Hogarth’s original eight paintings, created in 1732 and ’33, hang in Sir John Soane’s Museum in London. But the world knows the series best through the black & white engravings completed in 1735, and the museum’s set (these ones struck ca. 1760) represent Hogarth’s moralistic telling of the tale, in which a ne’er-do-well inherits a modest fortune, fritters it away on loose women, strong drink, and gambling dens, and ends his days in an insane asylum.

The Hogarth prints are notable not just for their potent cocktail of sex, sin, and moralizing, but also for their visual detail. Perspectives are mathematically correct – you can count on visual veracity to go with your scandalizing – and the scenes are almost overwhelmingly busy, stuffed with detail, as if a richly observed picaresque novel were unfolding on the sheets of paper. Plate 3, for instance, The Tavern Scene, almost shouts with activity: more than a dozen people in various degrees of sin and sloth, an excess of drapery and clothing (some on, some off), a claustrophobic upholstering of props and incident. The prints were made for intimate, personal enjoyment, like reading a book, and Hogarth rewarded his customers with complex scenes they could visit and revisit in detail. This particular scene takes place in the Rose Tavern, a notorious brothel in Covent Garden, where a drunken Tom is falling deep into dissolution.

David Hocknew, "Cast Aside," Plate 7A from "TheRake's Progress," Etching. Collection of the David Hockney Foundation. © David Hockney.

David Hockney, “Cast Aside,” Plate 7A from “TheRake’s Progress,” Etching, 1961-63. Collection of the David Hockney Foundation. © David Hockney.

Hockney’s version, in contrast, is loose and gangly, an elegant sketch of a story with a sophisticated-cartoon feel and a mastery of the limited line. It suggests far more than it tells, and it blithely ignores the classical rules of perspective: things float, and it doesn’t really matter. His telling of the tale is inspired by Hogarth’s but based loosely on his own experiences as a young artist arriving in New York from his native England in 1961. As Chapin puts it in her exhibition notes, he “plays the role of the protagonist, as a young gay man navigating the wonders and snares of New York for the first time.” Hockney was still in his mid-20s, and the series makes clear that he already was becoming a major force, a thorough modernist both stylistically and psychologically, but also an artist with a deep understanding of the art that came before his time. Cast Aside, in which a deftly sketched hand tosses an expression-less bust of our hero into a serpent’s mouth, and The Drinking Scene, in which one fellow holds another in a neck-choke as they belly up to a bar, have the sophisticated minimalism of a Saul Steinberg cartoon in The New Yorker, but with a more furtive twist: they arrive with a tiny tug of dread. In the latter 20th century, Hockney didn’t need to make his depictions of moral decay literal, the way Hogarth had. Suggestion was enough.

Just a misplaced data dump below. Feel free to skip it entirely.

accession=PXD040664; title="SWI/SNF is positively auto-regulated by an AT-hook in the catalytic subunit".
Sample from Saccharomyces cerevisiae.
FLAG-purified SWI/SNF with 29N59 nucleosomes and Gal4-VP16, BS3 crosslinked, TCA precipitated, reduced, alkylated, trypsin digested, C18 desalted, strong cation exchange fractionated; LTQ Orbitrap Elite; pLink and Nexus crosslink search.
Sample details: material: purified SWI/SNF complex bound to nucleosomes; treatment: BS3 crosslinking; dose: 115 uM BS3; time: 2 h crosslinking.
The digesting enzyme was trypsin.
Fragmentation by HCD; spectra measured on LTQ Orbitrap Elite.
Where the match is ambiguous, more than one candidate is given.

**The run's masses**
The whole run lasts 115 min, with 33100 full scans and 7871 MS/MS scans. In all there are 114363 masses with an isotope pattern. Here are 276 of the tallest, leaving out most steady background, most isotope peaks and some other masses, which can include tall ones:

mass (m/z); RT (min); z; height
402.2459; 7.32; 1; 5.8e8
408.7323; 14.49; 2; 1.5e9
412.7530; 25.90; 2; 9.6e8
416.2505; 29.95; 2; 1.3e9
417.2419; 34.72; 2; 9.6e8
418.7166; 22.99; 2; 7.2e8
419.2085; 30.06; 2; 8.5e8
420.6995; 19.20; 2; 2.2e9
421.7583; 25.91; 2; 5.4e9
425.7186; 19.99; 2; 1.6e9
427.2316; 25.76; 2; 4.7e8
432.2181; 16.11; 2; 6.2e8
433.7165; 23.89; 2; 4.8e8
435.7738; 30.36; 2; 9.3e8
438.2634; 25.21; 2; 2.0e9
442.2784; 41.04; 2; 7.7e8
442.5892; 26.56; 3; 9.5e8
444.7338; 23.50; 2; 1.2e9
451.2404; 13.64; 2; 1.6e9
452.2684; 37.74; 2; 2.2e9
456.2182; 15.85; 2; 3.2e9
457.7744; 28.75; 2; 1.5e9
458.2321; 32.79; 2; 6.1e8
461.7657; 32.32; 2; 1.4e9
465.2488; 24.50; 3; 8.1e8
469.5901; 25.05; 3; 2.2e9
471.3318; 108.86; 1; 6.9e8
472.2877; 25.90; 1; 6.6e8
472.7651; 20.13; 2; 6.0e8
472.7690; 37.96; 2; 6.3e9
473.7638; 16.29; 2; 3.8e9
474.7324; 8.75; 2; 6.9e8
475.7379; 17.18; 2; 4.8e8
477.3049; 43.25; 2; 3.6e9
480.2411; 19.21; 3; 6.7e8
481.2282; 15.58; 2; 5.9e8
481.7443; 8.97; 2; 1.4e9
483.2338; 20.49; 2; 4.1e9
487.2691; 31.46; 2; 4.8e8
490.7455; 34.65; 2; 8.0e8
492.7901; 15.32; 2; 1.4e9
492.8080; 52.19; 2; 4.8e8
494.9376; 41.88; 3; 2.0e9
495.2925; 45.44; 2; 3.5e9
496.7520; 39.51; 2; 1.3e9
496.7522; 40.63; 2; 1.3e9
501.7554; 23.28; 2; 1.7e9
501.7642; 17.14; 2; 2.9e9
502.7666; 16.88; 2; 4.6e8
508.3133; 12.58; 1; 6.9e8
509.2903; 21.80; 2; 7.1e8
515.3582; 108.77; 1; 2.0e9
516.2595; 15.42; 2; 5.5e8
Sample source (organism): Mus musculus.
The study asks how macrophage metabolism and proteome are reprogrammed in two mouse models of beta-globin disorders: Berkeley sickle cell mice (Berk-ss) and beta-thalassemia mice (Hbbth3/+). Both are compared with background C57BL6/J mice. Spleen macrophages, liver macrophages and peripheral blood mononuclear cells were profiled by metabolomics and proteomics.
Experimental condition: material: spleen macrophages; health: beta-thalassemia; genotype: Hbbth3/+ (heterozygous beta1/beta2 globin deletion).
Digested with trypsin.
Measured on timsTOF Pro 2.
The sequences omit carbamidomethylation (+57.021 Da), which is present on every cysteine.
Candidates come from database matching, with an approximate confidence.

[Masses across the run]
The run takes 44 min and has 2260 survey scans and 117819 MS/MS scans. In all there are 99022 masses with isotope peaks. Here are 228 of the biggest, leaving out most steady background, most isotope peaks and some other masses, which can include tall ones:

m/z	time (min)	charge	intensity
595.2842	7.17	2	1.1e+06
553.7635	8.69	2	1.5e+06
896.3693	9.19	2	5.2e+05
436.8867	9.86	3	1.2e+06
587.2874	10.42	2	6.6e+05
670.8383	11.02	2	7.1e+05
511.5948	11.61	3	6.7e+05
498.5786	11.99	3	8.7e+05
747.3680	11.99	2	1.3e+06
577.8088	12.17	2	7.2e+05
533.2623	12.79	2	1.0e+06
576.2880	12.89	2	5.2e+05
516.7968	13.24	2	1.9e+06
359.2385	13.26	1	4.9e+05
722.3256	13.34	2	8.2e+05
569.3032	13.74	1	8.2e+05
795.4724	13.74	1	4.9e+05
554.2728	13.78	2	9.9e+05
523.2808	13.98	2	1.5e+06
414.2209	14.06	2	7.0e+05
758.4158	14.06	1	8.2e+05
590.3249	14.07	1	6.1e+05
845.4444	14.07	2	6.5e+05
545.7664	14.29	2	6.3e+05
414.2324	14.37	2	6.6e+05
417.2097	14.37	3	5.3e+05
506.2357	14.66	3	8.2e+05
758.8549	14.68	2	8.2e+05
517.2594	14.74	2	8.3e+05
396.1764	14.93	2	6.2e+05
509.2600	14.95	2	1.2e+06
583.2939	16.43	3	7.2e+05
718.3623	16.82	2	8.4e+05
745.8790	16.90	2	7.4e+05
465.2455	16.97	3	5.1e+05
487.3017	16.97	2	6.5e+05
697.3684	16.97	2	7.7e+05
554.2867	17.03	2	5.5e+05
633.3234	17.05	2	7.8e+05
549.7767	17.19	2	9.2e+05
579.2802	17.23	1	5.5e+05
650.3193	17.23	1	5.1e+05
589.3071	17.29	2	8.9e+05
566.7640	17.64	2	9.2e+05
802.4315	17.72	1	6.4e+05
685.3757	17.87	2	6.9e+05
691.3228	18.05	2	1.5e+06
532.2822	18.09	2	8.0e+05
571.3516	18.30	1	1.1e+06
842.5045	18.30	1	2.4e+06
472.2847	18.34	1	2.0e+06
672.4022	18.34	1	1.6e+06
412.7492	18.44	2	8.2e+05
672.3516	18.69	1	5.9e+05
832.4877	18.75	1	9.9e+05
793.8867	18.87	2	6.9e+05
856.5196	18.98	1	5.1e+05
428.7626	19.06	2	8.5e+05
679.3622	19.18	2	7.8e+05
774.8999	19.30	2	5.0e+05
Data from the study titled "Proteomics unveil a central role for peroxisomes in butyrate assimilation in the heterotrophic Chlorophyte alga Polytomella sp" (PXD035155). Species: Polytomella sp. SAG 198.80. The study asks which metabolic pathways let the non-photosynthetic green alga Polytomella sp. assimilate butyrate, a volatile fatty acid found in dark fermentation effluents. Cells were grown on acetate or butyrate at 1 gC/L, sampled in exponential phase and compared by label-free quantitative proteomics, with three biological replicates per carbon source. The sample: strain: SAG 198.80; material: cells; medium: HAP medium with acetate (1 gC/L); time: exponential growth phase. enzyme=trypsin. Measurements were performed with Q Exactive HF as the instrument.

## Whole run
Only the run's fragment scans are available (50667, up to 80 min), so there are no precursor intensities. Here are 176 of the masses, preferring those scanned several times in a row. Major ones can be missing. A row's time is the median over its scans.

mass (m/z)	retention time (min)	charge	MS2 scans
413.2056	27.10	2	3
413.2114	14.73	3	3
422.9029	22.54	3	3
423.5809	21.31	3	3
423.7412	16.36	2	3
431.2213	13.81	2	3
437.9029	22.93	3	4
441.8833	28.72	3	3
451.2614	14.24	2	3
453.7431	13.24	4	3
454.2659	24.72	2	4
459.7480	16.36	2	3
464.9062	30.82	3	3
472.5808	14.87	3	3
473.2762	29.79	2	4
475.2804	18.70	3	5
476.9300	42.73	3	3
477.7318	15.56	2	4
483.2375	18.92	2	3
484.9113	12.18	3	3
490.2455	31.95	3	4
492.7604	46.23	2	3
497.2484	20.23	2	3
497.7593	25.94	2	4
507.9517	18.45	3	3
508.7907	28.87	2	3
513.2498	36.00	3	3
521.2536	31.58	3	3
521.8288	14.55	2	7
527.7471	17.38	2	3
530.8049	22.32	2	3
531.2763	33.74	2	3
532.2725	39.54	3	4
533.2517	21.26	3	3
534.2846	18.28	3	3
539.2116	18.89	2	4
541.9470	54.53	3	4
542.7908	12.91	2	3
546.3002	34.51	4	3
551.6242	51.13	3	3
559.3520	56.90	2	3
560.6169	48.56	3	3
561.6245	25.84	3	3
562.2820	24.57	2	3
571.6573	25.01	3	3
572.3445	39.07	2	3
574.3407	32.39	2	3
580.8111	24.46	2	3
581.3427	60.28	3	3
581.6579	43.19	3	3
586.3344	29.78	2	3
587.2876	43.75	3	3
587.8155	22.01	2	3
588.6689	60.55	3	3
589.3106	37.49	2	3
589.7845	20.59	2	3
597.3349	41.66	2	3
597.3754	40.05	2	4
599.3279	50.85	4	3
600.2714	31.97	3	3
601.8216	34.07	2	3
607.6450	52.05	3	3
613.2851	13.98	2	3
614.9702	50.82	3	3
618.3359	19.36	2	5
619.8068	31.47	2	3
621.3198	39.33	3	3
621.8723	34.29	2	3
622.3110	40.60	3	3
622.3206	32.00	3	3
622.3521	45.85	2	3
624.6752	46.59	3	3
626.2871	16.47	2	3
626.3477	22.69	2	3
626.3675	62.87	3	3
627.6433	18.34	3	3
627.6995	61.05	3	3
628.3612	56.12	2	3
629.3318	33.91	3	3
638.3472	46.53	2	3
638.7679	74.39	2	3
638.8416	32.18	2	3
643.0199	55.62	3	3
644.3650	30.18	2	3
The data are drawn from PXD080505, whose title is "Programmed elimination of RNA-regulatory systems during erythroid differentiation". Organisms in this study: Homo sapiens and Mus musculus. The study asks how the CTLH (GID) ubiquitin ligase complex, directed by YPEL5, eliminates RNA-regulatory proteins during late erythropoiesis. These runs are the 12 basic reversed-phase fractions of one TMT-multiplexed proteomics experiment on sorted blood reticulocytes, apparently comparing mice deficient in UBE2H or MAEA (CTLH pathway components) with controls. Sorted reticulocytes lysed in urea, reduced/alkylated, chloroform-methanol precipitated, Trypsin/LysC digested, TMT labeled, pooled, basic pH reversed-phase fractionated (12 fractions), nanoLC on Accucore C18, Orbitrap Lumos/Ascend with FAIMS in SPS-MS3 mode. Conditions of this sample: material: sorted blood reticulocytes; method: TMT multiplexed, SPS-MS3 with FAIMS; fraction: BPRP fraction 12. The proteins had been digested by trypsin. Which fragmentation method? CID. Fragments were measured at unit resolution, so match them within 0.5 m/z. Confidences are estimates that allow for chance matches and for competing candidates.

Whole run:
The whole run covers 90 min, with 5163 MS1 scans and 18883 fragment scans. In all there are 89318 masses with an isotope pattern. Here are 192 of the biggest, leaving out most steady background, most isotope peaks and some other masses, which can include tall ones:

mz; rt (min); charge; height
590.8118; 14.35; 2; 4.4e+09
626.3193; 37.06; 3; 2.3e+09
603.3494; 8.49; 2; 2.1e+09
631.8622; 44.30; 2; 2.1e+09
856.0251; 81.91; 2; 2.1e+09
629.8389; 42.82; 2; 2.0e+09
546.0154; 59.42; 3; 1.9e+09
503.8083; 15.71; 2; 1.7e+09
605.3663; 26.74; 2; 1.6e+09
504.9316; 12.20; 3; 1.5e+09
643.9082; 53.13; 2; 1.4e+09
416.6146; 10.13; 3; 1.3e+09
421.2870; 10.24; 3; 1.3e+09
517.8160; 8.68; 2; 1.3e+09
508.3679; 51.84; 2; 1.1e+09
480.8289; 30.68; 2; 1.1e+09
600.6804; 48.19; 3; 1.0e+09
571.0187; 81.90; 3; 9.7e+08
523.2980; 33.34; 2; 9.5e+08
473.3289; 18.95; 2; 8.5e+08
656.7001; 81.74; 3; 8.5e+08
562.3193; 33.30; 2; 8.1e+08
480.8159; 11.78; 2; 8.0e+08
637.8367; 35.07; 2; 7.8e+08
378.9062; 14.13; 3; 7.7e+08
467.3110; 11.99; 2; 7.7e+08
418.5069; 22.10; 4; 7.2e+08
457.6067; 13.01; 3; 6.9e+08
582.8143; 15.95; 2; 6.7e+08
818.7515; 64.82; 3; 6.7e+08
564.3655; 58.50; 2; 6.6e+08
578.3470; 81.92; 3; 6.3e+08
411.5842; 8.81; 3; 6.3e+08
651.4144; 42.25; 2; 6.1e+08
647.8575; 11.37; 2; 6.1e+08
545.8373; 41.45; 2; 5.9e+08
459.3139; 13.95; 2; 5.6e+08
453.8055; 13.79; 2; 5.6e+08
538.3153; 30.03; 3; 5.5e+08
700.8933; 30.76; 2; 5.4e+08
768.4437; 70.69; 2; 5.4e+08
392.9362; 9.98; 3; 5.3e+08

For both Hogarth and Hockney, I suspect, the idea of telling the shocking tale was more alluring than the moral appended to it, and I imagine the immersion in the sinning that led to the suffering had its appeal. Hockney also had a genuine affection for retelling or reinterpreting old stories in much more intimate forms than the color-saturated paintings of swimming pools and other contemporary scenes for which he’s best known. In 2012 the Maryhill Museum of Art showed a similar historically grounded series, David Hockney: Six Fairy Tales, containing 39 original etchings for a 1970 book of a half-dozen Grimm tales, including such lesser-known stories as Old Rinkrank and The Boy Who Left Home To Learn Fear.

David Hockney, Drop Curtain for “The Rake’s Progress,” 1975–79, Collection of the David Hockney Foundation. © David Hockney

David Hockney, Drop Curtain for “The Rake’s Progress,” 1975–79, Collection of the David Hockney Foundation. © David Hockney

The 25 theater sketches, which include full, three-dimensional scenic designs as well as costume sketches for Tom, Trulove, the mysterious Nick Shadow and others, are small delights of quick invention that document a full-blown, confident visual style for the production of the opera. They can be enjoyed as simple sketches from a master hand, or as blueprints for a fully fleshed production in which the look is as important as the sound.

In designing for Stravinsky’s opera, Hockney joined a long line of talented artists who have enjoyed the stimulus of designing for the theater, often to stunning result. Isamu Noguchi designed Appalachian Spring brilliantly for Martha Graham; Diaghilev’s Ballet Russes hired an all-star lineup of painters to design his sets, including Picasso, Miró, Matisse, Braque, di Chirico, Utrillo, Roualt and Léon Bakst (as well as composers including Stravinsky, Poulenc, Milhaud, Debussy and Satie). More recently, the South African artist William Kentridge created fantastical comic sets and costumes for Shostakovich’s The Nose at the Metropolitan Opera. And in Portland, the distinguished painter Henk Pander has a long history of designing sets, from the old Storefront Theatre to the Jewish Theatre Collaborative. In a way, it’s natural: artists feeding off of artists, creating more than the sum of their parts. The good news is, Hockney wasn’t alone.

No lie: Corneille’s crackling comedy

David Ives' contemporary "translaptation" of Corneille's 17th century French farce "The Liar" is a kick in the collective pants at Artists Rep